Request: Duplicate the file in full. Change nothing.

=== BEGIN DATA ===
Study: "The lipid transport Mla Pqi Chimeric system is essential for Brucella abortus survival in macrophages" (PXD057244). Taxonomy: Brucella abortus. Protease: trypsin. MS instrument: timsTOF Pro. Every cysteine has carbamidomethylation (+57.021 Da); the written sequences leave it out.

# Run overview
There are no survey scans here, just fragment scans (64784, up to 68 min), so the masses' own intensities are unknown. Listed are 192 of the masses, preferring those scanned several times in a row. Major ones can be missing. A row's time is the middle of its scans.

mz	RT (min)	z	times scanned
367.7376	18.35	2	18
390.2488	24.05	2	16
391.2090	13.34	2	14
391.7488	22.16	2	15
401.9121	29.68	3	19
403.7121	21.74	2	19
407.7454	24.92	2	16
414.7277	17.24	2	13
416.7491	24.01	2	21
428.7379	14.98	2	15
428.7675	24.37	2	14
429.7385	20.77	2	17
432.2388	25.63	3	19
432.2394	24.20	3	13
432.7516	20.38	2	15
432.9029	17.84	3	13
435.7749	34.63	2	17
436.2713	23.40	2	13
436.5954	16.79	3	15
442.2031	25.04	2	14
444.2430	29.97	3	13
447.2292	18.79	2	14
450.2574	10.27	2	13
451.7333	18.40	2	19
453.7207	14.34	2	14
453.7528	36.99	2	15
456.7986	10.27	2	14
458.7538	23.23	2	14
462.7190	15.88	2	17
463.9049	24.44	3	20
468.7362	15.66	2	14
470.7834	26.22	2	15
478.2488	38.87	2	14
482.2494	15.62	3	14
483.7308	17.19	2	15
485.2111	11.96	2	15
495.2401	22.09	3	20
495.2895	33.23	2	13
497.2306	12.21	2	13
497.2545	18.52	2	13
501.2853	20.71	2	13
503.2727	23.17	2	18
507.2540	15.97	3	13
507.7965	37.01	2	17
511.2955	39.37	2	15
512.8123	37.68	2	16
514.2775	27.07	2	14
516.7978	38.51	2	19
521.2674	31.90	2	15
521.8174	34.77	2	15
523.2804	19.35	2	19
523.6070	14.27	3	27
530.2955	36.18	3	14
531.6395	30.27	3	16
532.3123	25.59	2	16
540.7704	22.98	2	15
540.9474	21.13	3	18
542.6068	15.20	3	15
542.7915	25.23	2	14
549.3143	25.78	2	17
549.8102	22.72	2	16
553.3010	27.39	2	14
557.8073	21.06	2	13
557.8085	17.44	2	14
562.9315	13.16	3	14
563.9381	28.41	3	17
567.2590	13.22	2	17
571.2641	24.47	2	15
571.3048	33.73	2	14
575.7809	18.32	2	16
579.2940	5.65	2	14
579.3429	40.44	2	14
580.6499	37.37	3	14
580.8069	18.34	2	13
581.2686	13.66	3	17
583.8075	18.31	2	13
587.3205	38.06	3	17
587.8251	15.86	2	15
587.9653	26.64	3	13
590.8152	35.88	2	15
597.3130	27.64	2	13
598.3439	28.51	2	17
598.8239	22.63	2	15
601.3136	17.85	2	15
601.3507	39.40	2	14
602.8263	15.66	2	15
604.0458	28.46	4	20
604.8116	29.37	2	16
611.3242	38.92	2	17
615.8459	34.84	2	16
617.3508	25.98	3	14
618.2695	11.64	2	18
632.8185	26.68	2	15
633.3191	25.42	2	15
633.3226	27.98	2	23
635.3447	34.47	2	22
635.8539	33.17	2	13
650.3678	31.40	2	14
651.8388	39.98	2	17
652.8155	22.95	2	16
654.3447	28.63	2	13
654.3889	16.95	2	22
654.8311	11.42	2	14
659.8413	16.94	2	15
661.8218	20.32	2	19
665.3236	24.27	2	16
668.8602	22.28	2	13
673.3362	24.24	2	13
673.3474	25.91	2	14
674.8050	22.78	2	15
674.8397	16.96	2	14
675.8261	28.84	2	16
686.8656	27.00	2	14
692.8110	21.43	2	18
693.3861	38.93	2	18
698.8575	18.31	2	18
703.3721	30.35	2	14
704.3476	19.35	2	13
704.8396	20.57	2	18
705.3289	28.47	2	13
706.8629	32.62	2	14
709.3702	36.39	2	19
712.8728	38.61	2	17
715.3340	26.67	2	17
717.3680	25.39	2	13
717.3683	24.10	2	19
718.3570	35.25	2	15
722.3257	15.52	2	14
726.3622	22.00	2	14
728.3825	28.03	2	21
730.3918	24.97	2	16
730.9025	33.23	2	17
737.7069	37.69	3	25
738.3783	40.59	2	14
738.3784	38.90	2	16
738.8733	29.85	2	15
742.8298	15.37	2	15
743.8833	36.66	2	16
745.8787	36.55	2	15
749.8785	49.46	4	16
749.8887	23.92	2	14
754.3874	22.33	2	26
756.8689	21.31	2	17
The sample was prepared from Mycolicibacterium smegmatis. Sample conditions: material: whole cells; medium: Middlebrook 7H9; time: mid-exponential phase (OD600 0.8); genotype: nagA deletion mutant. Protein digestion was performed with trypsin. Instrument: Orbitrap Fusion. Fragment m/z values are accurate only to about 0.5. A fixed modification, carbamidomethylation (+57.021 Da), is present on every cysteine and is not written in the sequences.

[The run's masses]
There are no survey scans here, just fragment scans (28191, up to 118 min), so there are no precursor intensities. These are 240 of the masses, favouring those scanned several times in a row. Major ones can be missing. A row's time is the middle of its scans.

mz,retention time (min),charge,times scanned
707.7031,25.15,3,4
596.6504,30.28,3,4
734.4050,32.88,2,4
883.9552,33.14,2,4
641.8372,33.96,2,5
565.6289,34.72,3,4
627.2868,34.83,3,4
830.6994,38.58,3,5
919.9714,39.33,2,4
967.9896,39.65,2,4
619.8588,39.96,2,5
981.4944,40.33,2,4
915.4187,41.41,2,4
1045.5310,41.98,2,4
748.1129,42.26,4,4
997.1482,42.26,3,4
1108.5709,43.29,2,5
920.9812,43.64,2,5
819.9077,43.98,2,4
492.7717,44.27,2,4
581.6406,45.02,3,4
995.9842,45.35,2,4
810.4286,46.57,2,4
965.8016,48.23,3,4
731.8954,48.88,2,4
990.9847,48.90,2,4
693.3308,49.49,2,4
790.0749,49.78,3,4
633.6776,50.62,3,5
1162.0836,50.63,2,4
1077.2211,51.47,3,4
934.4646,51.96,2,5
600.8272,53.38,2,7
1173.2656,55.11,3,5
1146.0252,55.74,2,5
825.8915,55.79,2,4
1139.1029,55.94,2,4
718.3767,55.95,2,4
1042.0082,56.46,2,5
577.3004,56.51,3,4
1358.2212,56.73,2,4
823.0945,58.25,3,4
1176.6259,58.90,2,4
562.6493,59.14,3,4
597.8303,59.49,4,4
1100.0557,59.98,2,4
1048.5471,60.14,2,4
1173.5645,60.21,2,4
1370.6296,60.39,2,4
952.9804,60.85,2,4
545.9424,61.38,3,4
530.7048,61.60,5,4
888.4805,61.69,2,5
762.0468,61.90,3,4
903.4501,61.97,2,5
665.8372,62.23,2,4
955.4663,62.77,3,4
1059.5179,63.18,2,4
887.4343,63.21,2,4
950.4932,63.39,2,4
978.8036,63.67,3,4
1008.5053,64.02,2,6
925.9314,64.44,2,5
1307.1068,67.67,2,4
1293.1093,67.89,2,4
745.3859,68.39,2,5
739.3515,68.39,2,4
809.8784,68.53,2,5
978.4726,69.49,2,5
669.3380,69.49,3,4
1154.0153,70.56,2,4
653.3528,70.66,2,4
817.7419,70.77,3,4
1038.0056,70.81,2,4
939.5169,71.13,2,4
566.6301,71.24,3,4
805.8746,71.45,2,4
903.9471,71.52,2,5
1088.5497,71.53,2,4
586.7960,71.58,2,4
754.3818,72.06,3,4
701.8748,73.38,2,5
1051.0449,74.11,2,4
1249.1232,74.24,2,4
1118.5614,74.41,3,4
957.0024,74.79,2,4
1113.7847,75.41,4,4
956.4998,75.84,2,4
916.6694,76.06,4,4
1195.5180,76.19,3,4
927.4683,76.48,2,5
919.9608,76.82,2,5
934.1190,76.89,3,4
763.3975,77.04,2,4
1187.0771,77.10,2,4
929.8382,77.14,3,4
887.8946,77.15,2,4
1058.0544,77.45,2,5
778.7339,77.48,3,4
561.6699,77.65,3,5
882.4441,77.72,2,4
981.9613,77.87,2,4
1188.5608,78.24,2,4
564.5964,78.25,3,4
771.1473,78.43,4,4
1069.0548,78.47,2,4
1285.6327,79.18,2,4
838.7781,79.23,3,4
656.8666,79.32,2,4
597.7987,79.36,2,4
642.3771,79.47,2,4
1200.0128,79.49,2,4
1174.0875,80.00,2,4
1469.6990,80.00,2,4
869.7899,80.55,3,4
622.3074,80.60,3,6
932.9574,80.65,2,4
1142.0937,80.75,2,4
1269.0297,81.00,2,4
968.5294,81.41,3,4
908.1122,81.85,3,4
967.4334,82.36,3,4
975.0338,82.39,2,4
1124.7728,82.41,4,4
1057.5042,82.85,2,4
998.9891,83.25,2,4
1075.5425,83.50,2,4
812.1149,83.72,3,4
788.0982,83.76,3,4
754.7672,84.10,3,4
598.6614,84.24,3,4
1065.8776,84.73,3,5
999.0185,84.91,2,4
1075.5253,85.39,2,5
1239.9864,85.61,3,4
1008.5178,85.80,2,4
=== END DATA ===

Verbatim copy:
Study: "The lipid transport Mla Pqi Chimeric system is essential for Brucella abortus survival in macrophages" (PXD057244). Taxonomy: Brucella abortus. Protease: trypsin. MS instrument: timsTOF Pro. Every cysteine has carbamidomethylation (+57.021 Da); the written sequences leave it out.

# Run overview
There are no survey scans here, just fragment scans (64784, up to 68 min), so the masses' own intensities are unknown. Listed are 192 of the masses, preferring those scanned several times in a row. Major ones can be missing. A row's time is the middle of its scans.

mz	RT (min)	z	times scanned
367.7376	18.35	2	18
390.2488	24.05	2	16
391.2090	13.34	2	14
391.7488	22.16	2	15
401.9121	29.68	3	19
403.7121	21.74	2	19
407.7454	24.92	2	16
414.7277	17.24	2	13
416.7491	24.01	2	21
428.7379	14.98	2	15
428.7675	24.37	2	14
429.7385	20.77	2	17
432.2388	25.63	3	19
432.2394	24.20	3	13
432.7516	20.38	2	15
432.9029	17.84	3	13
435.7749	34.63	2	17
436.2713	23.40	2	13
436.5954	16.79	3	15
442.2031	25.04	2	14
444.2430	29.97	3	13
447.2292	18.79	2	14
450.2574	10.27	2	13
451.7333	18.40	2	19
453.7207	14.34	2	14
453.7528	36.99	2	15
456.7986	10.27	2	14
458.7538	23.23	2	14
462.7190	15.88	2	17
463.9049	24.44	3	20
468.7362	15.66	2	14
470.7834	26.22	2	15
478.2488	38.87	2	14
482.2494	15.62	3	14
483.7308	17.19	2	15
485.2111	11.96	2	15
495.2401	22.09	3	20
495.2895	33.23	2	13
497.2306	12.21	2	13
497.2545	18.52	2	13
501.2853	20.71	2	13
503.2727	23.17	2	18
507.2540	15.97	3	13
507.7965	37.01	2	17
511.2955	39.37	2	15
512.8123	37.68	2	16
514.2775	27.07	2	14
516.7978	38.51	2	19
521.2674	31.90	2	15
521.8174	34.77	2	15
523.2804	19.35	2	19
523.6070	14.27	3	27
530.2955	36.18	3	14
531.6395	30.27	3	16
532.3123	25.59	2	16
540.7704	22.98	2	15
540.9474	21.13	3	18
542.6068	15.20	3	15
542.7915	25.23	2	14
549.3143	25.78	2	17
549.8102	22.72	2	16
553.3010	27.39	2	14
557.8073	21.06	2	13
557.8085	17.44	2	14
562.9315	13.16	3	14
563.9381	28.41	3	17
567.2590	13.22	2	17
571.2641	24.47	2	15
571.3048	33.73	2	14
575.7809	18.32	2	16
579.2940	5.65	2	14
579.3429	40.44	2	14
580.6499	37.37	3	14
580.8069	18.34	2	13
581.2686	13.66	3	17
583.8075	18.31	2	13
587.3205	38.06	3	17
587.8251	15.86	2	15
587.9653	26.64	3	13
590.8152	35.88	2	15
597.3130	27.64	2	13
598.3439	28.51	2	17
598.8239	22.63	2	15
601.3136	17.85	2	15
601.3507	39.40	2	14
602.8263	15.66	2	15
604.0458	28.46	4	20
604.8116	29.37	2	16
611.3242	38.92	2	17
615.8459	34.84	2	16
617.3508	25.98	3	14
618.2695	11.64	2	18
632.8185	26.68	2	15
633.3191	25.42	2	15
633.3226	27.98	2	23
635.3447	34.47	2	22
635.8539	33.17	2	13
650.3678	31.40	2	14
651.8388	39.98	2	17
652.8155	22.95	2	16
654.3447	28.63	2	13
654.3889	16.95	2	22
654.8311	11.42	2	14
659.8413	16.94	2	15
661.8218	20.32	2	19
665.3236	24.27	2	16
668.8602	22.28	2	13
673.3362	24.24	2	13
673.3474	25.91	2	14
674.8050	22.78	2	15
674.8397	16.96	2	14
675.8261	28.84	2	16
686.8656	27.00	2	14
692.8110	21.43	2	18
693.3861	38.93	2	18
698.8575	18.31	2	18
703.3721	30.35	2	14
704.3476	19.35	2	13
704.8396	20.57	2	18
705.3289	28.47	2	13
706.8629	32.62	2	14
709.3702	36.39	2	19
712.8728	38.61	2	17
715.3340	26.67	2	17
717.3680	25.39	2	13
717.3683	24.10	2	19
718.3570	35.25	2	15
722.3257	15.52	2	14
726.3622	22.00	2	14
728.3825	28.03	2	21
730.3918	24.97	2	16
730.9025	33.23	2	17
737.7069	37.69	3	25
738.3783	40.59	2	14
738.3784	38.90	2	16
738.8733	29.85	2	15
742.8298	15.37	2	15
743.8833	36.66	2	16
745.8787	36.55	2	15
749.8785	49.46	4	16
749.8887	23.92	2	14
754.3874	22.33	2	26
756.8689	21.31	2	17
The sample was prepared from Mycolicibacterium smegmatis. Sample conditions: material: whole cells; medium: Middlebrook 7H9; time: mid-exponential phase (OD600 0.8); genotype: nagA deletion mutant. Protein digestion was performed with trypsin. Instrument: Orbitrap Fusion. Fragment m/z values are accurate only to about 0.5. A fixed modification, carbamidomethylation (+57.021 Da), is present on every cysteine and is not written in the sequences.

[The run's masses]
There are no survey scans here, just fragment scans (28191, up to 118 min), so there are no precursor intensities. These are 240 of the masses, favouring those scanned several times in a row. Major ones can be missing. A row's time is the middle of its scans.

mz,retention time (min),charge,times scanned
707.7031,25.15,3,4
596.6504,30.28,3,4
734.4050,32.88,2,4
883.9552,33.14,2,4
641.8372,33.96,2,5
565.6289,34.72,3,4
627.2868,34.83,3,4
830.6994,38.58,3,5
919.9714,39.33,2,4
967.9896,39.65,2,4
619.8588,39.96,2,5
981.4944,40.33,2,4
915.4187,41.41,2,4
1045.5310,41.98,2,4
748.1129,42.26,4,4
997.1482,42.26,3,4
1108.5709,43.29,2,5
920.9812,43.64,2,5
819.9077,43.98,2,4
492.7717,44.27,2,4
581.6406,45.02,3,4
995.9842,45.35,2,4
810.4286,46.57,2,4
965.8016,48.23,3,4
731.8954,48.88,2,4
990.9847,48.90,2,4
693.3308,49.49,2,4
790.0749,49.78,3,4
633.6776,50.62,3,5
1162.0836,50.63,2,4
1077.2211,51.47,3,4
934.4646,51.96,2,5
600.8272,53.38,2,7
1173.2656,55.11,3,5
1146.0252,55.74,2,5
825.8915,55.79,2,4
1139.1029,55.94,2,4
718.3767,55.95,2,4
1042.0082,56.46,2,5
577.3004,56.51,3,4
1358.2212,56.73,2,4
823.0945,58.25,3,4
1176.6259,58.90,2,4
562.6493,59.14,3,4
597.8303,59.49,4,4
1100.0557,59.98,2,4
1048.5471,60.14,2,4
1173.5645,60.21,2,4
1370.6296,60.39,2,4
952.9804,60.85,2,4
545.9424,61.38,3,4
530.7048,61.60,5,4
888.4805,61.69,2,5
762.0468,61.90,3,4
903.4501,61.97,2,5
665.8372,62.23,2,4
955.4663,62.77,3,4
1059.5179,63.18,2,4
887.4343,63.21,2,4
950.4932,63.39,2,4
978.8036,63.67,3,4
1008.5053,64.02,2,6
925.9314,64.44,2,5
1307.1068,67.67,2,4
1293.1093,67.89,2,4
745.3859,68.39,2,5
739.3515,68.39,2,4
809.8784,68.53,2,5
978.4726,69.49,2,5
669.3380,69.49,3,4
1154.0153,70.56,2,4
653.3528,70.66,2,4
817.7419,70.77,3,4
1038.0056,70.81,2,4
939.5169,71.13,2,4
566.6301,71.24,3,4
805.8746,71.45,2,4
903.9471,71.52,2,5
1088.5497,71.53,2,4
586.7960,71.58,2,4
754.3818,72.06,3,4
701.8748,73.38,2,5
1051.0449,74.11,2,4
1249.1232,74.24,2,4
1118.5614,74.41,3,4
957.0024,74.79,2,4
1113.7847,75.41,4,4
956.4998,75.84,2,4
916.6694,76.06,4,4
1195.5180,76.19,3,4
927.4683,76.48,2,5
919.9608,76.82,2,5
934.1190,76.89,3,4
763.3975,77.04,2,4
1187.0771,77.10,2,4
929.8382,77.14,3,4
887.8946,77.15,2,4
1058.0544,77.45,2,5
778.7339,77.48,3,4
561.6699,77.65,3,5
882.4441,77.72,2,4
981.9613,77.87,2,4
1188.5608,78.24,2,4
564.5964,78.25,3,4
771.1473,78.43,4,4
1069.0548,78.47,2,4
1285.6327,79.18,2,4
838.7781,79.23,3,4
656.8666,79.32,2,4
597.7987,79.36,2,4
642.3771,79.47,2,4
1200.0128,79.49,2,4
1174.0875,80.00,2,4
1469.6990,80.00,2,4
869.7899,80.55,3,4
622.3074,80.60,3,6
932.9574,80.65,2,4
1142.0937,80.75,2,4
1269.0297,81.00,2,4
968.5294,81.41,3,4
908.1122,81.85,3,4
967.4334,82.36,3,4
975.0338,82.39,2,4
1124.7728,82.41,4,4
1057.5042,82.85,2,4
998.9891,83.25,2,4
1075.5425,83.50,2,4
812.1149,83.72,3,4
788.0982,83.76,3,4
754.7672,84.10,3,4
598.6614,84.24,3,4
1065.8776,84.73,3,5
999.0185,84.91,2,4
1075.5253,85.39,2,5
1239.9864,85.61,3,4
1008.5178,85.80,2,4